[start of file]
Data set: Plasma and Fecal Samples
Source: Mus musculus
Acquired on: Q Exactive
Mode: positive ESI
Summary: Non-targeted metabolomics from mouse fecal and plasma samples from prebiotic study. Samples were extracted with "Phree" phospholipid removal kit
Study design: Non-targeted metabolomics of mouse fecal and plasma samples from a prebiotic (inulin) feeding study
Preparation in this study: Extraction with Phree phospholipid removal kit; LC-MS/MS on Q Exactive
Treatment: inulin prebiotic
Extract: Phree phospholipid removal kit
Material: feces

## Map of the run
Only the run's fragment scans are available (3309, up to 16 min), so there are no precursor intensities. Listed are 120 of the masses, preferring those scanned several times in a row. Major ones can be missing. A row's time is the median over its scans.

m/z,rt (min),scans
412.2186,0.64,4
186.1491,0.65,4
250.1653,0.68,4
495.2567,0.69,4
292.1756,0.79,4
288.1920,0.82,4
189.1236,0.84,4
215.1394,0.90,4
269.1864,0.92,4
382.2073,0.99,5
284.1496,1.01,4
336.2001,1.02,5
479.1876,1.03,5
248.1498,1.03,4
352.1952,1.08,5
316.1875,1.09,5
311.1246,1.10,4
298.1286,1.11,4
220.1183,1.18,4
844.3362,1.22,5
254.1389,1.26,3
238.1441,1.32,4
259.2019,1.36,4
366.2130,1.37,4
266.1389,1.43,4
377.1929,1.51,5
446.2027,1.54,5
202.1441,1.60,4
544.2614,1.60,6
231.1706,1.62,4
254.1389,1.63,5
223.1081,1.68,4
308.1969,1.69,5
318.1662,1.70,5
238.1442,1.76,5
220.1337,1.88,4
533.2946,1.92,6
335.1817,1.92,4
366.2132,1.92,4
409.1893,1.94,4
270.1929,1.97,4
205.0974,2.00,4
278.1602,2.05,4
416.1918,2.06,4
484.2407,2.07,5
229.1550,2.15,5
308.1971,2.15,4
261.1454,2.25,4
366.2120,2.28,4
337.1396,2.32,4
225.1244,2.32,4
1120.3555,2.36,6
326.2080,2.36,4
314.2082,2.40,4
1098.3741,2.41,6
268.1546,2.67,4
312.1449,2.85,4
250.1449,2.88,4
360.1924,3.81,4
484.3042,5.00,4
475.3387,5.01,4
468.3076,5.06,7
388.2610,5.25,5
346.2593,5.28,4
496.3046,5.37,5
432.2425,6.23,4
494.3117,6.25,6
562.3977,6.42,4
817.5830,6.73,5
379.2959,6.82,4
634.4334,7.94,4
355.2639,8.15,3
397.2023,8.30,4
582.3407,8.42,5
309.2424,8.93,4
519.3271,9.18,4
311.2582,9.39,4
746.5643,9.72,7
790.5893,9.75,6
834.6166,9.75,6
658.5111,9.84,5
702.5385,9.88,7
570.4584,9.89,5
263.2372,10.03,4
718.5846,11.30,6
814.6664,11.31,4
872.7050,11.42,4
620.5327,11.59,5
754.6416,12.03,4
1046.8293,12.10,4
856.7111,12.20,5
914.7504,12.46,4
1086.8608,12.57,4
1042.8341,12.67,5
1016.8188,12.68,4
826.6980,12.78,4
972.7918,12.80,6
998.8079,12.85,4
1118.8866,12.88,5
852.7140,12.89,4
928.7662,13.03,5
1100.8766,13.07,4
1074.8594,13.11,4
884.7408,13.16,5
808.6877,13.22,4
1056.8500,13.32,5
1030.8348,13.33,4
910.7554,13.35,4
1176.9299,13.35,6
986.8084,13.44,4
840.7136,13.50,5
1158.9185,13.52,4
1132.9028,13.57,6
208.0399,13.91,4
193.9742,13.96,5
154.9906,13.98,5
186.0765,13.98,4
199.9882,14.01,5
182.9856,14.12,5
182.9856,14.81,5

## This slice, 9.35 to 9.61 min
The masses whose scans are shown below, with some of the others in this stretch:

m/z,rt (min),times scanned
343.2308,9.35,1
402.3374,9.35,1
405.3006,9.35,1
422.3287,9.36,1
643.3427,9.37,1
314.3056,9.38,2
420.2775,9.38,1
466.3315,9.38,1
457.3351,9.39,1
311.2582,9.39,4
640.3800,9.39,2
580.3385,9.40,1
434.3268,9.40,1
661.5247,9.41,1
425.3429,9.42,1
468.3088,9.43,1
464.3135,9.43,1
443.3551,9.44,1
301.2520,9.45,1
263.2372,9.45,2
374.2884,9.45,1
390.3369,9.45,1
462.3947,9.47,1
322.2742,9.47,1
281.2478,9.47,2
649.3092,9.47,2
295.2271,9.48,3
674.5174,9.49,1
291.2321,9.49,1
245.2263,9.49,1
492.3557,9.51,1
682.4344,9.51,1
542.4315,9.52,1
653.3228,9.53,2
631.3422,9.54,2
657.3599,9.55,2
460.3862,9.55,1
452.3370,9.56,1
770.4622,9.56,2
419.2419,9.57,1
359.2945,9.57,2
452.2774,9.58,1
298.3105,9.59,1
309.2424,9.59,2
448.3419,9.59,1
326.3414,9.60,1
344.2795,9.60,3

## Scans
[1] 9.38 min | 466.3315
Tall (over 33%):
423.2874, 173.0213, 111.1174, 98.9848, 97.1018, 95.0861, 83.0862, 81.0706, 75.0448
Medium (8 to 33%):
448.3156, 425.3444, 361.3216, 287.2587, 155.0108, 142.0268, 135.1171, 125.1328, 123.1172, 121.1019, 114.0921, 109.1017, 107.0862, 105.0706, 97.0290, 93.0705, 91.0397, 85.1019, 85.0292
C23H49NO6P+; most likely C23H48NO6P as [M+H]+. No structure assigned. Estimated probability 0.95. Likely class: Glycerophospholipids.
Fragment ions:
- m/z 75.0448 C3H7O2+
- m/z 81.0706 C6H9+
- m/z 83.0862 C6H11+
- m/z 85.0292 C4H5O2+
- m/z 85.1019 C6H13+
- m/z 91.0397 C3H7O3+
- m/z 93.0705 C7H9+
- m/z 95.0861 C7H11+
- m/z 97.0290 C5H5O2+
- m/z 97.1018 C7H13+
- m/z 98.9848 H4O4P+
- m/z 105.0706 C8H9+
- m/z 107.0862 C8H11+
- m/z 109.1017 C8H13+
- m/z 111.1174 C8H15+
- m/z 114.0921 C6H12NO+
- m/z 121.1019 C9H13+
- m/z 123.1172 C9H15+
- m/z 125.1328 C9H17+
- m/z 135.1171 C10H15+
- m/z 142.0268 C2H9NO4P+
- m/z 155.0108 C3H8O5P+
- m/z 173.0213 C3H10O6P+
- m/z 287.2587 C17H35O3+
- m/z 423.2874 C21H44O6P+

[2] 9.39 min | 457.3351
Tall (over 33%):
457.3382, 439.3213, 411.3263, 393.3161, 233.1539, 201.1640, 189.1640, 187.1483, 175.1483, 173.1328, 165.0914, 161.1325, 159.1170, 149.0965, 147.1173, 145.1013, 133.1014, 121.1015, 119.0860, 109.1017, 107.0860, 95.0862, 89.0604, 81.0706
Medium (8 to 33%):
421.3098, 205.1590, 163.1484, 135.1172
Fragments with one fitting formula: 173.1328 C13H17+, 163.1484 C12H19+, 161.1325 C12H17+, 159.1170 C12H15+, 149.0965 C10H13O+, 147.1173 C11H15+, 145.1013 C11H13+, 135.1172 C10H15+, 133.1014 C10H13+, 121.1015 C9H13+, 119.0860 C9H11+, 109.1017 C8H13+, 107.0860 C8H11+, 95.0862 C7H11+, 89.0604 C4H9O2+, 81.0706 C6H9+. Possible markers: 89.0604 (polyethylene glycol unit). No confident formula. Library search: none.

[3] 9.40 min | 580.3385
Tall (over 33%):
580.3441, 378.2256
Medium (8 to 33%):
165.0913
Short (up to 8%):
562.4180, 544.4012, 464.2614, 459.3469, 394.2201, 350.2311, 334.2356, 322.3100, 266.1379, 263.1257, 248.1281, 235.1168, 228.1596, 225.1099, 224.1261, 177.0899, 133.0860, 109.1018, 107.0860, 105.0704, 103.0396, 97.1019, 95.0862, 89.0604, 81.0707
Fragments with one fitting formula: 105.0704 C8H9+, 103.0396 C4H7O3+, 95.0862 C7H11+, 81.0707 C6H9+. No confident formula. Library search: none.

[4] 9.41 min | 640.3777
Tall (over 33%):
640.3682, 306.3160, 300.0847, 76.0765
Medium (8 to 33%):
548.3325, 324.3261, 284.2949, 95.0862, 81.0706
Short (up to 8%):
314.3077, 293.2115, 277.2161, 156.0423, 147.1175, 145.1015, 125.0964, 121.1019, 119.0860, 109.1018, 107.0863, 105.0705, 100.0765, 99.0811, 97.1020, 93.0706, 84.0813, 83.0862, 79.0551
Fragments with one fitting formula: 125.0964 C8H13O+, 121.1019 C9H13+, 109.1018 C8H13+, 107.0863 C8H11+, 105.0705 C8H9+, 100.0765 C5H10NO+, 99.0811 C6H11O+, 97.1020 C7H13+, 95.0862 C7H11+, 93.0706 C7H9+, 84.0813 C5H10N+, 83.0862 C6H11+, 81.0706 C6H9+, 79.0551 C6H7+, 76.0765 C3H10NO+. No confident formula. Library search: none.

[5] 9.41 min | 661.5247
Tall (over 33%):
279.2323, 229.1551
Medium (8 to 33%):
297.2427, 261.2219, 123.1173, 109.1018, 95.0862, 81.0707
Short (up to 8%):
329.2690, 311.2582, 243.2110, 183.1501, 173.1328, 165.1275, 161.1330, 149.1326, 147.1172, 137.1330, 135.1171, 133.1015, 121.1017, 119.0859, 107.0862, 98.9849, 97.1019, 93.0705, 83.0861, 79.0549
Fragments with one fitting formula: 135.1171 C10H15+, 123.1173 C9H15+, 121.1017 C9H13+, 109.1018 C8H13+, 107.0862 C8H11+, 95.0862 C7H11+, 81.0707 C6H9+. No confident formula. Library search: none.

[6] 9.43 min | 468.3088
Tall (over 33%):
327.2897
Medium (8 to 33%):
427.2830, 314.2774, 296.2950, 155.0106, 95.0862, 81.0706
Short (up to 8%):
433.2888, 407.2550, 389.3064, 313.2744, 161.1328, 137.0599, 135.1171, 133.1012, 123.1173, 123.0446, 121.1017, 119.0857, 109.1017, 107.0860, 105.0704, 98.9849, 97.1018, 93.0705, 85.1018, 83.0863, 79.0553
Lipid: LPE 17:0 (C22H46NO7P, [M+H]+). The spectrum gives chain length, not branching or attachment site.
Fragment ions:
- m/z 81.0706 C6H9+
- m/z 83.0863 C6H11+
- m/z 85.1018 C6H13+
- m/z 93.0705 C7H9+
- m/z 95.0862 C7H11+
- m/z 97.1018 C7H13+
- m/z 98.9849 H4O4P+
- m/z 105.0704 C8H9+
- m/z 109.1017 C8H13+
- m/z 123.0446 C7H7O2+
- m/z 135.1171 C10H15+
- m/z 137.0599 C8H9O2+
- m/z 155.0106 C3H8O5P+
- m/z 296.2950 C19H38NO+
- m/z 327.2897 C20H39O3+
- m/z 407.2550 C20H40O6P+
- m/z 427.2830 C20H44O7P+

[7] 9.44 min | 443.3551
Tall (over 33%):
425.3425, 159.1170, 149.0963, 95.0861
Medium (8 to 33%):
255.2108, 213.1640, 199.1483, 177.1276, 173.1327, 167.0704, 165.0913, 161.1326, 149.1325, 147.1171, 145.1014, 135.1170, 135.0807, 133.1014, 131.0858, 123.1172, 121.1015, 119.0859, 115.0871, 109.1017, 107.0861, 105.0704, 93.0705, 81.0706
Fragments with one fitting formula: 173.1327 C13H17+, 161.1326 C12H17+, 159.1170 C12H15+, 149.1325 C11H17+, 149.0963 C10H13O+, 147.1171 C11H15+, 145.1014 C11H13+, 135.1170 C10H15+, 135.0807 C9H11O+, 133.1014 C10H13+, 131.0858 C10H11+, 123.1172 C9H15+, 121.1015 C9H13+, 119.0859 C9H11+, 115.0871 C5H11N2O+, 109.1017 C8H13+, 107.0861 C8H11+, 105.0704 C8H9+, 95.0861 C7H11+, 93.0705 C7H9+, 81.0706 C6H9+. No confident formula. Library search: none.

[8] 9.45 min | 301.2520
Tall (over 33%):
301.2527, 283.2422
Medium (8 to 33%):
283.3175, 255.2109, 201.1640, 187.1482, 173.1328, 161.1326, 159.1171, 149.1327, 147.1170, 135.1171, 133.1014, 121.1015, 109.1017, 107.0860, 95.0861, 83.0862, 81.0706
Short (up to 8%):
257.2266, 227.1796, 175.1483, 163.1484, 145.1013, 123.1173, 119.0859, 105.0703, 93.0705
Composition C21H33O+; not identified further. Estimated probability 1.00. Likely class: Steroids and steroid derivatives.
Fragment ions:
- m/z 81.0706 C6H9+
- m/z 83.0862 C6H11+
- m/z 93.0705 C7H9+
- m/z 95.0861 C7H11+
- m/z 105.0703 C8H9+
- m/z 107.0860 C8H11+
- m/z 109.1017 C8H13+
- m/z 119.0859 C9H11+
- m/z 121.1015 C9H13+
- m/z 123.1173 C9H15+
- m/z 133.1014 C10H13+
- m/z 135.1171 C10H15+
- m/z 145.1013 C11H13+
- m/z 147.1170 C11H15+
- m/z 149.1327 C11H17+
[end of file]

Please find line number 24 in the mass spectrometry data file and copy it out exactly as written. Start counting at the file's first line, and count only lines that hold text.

284.1496,1.01,4